• Summary
  • Contents
  • Subject index

"Barry and Hansen have gathered an impressive array of contributors to speculate where the management and organization field might be headed. The Handbook offers refreshing and proactive insights that confront our assumptions about organizations and challenge us to expand our thinking and inquiry. It it must reading for anyone who seeks to understand how we look at, live in, and act on organizations."—Thomas G. Cummings, Marshall School of Business, University of Southern CaliforniaTen years ago critical theory and postmodernism were considered new and emerging theories in Business and Management. What will be the next new important theories to shape the field? In one edited volume, David Barry and Hans Hansen have commissioned new chapters that will allow readers to stay one step ahead of the latest thinking. Contributors draw on research and practice to introduce ideas that are considered 'fringe' and controversial today, but may be key theoretical contributions tomorrow. Each chapter sets these ideas in their historical context, lays out the key theoretical positions taken by each new approach and makes it clear why these approaches are different to more mainstream concepts. Throughout contributors refer to existing studies that show how these developing themes will change the Business and Management arena.Researchers, teachers and advanced students who are interested in the future of Business and Management scholarship will want to read this Handbook.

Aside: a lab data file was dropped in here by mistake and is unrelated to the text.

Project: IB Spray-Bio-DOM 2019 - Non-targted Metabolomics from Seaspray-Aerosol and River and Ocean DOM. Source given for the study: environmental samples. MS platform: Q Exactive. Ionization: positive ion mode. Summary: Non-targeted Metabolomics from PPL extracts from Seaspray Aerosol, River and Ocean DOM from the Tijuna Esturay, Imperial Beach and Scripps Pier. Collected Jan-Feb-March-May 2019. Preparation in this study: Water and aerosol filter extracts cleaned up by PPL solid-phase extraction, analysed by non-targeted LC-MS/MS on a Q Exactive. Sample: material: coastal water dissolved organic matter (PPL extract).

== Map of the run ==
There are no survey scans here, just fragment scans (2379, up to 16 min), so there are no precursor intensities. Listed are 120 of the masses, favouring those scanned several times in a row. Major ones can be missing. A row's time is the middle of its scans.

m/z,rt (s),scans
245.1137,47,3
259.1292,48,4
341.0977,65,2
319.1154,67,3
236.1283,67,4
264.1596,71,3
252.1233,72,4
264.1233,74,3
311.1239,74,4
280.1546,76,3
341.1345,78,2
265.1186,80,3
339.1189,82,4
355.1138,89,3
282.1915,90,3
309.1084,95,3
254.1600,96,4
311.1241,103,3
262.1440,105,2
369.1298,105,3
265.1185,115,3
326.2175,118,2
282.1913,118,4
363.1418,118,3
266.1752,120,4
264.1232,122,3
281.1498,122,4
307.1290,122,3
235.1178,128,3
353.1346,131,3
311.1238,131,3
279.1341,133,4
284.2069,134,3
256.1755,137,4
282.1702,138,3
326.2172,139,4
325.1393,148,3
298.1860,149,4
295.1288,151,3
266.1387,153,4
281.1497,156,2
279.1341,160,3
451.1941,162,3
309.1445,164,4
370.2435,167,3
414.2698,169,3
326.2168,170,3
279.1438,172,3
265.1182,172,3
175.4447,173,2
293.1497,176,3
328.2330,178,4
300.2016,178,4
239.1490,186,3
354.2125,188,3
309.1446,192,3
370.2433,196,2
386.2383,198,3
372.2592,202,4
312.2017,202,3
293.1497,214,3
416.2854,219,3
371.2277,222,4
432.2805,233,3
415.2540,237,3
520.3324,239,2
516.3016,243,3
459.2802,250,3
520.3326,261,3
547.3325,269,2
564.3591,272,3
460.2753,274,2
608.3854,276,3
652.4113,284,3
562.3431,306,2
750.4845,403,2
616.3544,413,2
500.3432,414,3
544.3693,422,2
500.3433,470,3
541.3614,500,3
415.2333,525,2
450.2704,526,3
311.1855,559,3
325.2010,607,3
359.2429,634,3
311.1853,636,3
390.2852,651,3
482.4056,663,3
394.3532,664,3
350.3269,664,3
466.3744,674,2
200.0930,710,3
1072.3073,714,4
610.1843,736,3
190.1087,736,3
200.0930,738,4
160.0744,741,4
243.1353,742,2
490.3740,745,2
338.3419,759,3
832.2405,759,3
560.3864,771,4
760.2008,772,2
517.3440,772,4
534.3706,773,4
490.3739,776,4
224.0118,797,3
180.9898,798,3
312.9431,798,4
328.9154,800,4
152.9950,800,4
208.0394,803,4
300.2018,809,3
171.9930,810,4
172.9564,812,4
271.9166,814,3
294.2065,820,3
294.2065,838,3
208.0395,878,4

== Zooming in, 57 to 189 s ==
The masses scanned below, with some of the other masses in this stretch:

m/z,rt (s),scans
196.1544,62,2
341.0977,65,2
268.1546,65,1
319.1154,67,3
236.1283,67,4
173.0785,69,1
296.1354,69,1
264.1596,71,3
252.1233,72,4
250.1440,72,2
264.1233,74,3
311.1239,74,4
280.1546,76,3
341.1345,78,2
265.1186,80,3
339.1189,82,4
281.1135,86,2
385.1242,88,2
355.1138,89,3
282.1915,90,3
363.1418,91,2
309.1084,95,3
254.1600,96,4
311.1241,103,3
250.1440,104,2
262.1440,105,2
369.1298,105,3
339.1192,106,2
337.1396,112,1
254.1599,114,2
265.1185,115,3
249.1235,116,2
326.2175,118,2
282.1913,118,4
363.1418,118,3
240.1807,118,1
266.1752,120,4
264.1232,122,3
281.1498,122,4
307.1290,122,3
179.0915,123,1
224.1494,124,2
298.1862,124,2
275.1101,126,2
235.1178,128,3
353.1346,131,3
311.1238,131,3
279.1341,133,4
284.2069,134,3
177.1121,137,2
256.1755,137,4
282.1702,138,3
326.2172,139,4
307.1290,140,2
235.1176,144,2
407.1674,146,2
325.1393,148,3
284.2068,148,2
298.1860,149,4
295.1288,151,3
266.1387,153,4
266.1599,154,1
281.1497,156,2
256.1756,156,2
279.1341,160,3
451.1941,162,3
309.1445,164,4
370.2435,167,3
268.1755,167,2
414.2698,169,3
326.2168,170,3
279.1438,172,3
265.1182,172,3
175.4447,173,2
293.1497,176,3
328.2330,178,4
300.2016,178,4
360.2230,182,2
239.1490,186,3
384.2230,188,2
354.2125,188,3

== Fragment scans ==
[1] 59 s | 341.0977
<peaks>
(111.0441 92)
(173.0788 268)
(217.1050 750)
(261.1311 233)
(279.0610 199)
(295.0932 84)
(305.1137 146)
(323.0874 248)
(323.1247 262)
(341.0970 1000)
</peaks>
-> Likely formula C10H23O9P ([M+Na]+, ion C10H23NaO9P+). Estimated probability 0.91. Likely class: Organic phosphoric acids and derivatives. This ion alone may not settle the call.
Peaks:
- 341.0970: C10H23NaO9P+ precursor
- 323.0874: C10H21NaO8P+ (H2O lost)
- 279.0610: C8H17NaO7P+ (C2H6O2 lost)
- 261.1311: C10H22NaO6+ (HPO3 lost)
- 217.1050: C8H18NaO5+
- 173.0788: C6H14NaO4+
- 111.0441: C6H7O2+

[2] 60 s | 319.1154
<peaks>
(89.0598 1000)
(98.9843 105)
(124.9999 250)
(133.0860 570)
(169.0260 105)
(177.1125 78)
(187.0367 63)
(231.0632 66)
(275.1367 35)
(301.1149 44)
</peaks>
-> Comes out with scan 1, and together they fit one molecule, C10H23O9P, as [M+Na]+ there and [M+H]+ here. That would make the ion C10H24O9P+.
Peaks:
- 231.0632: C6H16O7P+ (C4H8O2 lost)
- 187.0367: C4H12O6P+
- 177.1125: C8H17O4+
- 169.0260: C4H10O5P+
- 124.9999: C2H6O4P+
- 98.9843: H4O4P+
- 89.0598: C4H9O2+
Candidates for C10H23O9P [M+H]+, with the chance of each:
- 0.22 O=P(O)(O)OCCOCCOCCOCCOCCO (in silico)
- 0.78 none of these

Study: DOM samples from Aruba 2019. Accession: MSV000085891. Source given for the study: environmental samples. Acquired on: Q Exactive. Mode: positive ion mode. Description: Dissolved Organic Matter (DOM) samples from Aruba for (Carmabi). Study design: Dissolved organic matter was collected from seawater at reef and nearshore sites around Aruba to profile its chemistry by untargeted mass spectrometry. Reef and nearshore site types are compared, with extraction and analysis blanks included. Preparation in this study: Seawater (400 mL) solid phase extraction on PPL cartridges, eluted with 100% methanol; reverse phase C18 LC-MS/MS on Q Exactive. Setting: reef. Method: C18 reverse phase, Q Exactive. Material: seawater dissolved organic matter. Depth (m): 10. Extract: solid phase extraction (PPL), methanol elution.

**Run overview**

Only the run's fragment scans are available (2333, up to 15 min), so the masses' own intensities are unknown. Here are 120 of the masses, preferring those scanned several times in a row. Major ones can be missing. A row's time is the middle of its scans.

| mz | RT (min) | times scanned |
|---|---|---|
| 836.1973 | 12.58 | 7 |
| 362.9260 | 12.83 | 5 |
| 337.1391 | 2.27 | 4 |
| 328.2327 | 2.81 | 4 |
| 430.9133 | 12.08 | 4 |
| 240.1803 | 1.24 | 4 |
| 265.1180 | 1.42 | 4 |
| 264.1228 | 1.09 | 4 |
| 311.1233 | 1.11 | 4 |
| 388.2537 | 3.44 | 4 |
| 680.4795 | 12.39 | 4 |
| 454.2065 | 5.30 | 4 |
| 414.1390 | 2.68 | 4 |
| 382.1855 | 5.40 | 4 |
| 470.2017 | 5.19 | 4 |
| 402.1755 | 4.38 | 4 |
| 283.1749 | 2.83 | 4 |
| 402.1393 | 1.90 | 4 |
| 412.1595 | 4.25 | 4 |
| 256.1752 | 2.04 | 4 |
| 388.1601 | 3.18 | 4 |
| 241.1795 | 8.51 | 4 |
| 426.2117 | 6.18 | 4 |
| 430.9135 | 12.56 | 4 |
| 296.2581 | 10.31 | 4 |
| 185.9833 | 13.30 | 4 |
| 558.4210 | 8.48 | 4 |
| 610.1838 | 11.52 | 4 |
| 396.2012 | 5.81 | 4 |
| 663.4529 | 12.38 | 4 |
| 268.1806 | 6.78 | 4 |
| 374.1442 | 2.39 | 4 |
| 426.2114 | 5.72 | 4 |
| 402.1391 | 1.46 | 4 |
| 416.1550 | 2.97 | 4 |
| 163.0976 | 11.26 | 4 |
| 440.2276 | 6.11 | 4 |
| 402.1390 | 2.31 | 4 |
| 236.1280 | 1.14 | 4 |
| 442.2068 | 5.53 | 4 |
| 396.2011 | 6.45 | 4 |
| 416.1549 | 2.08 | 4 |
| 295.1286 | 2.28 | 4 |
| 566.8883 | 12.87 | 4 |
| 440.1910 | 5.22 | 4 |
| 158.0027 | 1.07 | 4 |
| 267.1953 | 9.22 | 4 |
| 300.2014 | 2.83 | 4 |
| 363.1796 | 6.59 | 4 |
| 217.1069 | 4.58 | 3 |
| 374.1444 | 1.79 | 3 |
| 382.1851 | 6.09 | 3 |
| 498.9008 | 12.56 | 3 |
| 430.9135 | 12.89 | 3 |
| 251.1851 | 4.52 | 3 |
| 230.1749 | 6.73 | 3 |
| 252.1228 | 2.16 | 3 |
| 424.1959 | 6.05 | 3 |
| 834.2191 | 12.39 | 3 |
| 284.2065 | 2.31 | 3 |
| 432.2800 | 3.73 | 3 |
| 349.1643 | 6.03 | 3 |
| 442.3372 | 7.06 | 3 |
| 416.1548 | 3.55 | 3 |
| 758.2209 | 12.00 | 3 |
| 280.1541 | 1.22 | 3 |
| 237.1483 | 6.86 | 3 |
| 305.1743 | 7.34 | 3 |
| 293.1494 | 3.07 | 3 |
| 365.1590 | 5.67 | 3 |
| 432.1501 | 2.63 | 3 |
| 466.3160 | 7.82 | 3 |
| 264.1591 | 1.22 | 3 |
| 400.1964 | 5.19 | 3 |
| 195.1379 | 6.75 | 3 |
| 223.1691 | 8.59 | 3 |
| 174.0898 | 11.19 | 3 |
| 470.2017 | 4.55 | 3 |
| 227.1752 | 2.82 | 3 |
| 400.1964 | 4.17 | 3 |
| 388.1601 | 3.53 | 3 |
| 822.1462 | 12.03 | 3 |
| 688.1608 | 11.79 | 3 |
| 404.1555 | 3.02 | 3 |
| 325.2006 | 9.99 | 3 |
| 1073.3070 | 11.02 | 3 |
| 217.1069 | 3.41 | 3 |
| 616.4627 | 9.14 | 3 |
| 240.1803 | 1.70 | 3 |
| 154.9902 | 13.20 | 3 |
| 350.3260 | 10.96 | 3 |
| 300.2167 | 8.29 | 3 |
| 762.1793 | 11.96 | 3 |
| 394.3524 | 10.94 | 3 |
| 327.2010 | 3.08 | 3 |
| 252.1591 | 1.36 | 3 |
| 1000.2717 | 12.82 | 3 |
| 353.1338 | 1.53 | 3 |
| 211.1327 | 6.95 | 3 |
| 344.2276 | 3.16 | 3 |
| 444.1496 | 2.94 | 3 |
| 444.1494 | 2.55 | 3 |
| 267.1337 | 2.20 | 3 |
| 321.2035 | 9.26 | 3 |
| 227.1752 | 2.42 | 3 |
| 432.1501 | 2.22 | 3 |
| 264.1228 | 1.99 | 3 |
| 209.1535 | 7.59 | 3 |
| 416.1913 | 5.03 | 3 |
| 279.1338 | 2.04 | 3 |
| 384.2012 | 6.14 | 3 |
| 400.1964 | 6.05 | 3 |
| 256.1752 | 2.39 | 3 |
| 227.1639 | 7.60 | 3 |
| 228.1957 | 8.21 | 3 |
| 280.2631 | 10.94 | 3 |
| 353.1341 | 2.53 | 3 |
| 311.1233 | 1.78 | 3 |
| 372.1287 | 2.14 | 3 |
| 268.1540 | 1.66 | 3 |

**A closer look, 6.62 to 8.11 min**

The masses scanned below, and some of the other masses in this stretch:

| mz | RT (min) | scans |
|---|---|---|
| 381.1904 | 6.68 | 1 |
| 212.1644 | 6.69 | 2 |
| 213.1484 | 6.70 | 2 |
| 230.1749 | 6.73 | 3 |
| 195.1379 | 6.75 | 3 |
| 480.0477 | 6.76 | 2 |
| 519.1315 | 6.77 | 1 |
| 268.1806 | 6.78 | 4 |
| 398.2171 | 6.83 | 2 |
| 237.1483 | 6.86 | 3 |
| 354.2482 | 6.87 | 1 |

For Informed Pluralism, Broad Relevance and Critical Reflexivity
For informed pluralism, broad relevance and critical reflexivity

The future of management and organization studies (MOS) will be sealed by developments in the wider social, political and intellectual milieu in which it evolves, and to which it contributes. Whatever the course of its future development, however, it seems likely that MOS will continue to be buffeted by demands for academic rigour and applicability to practice. When subjected to these pressures, the recurrent risk is not that the field will buckle or disintegrate, but rather that it will bring about a reactionary return to some mythical, apparently authoritative notion of rigour and a narrow sense of relevance in which the particular demands of privileged groups, such as managers, policy ...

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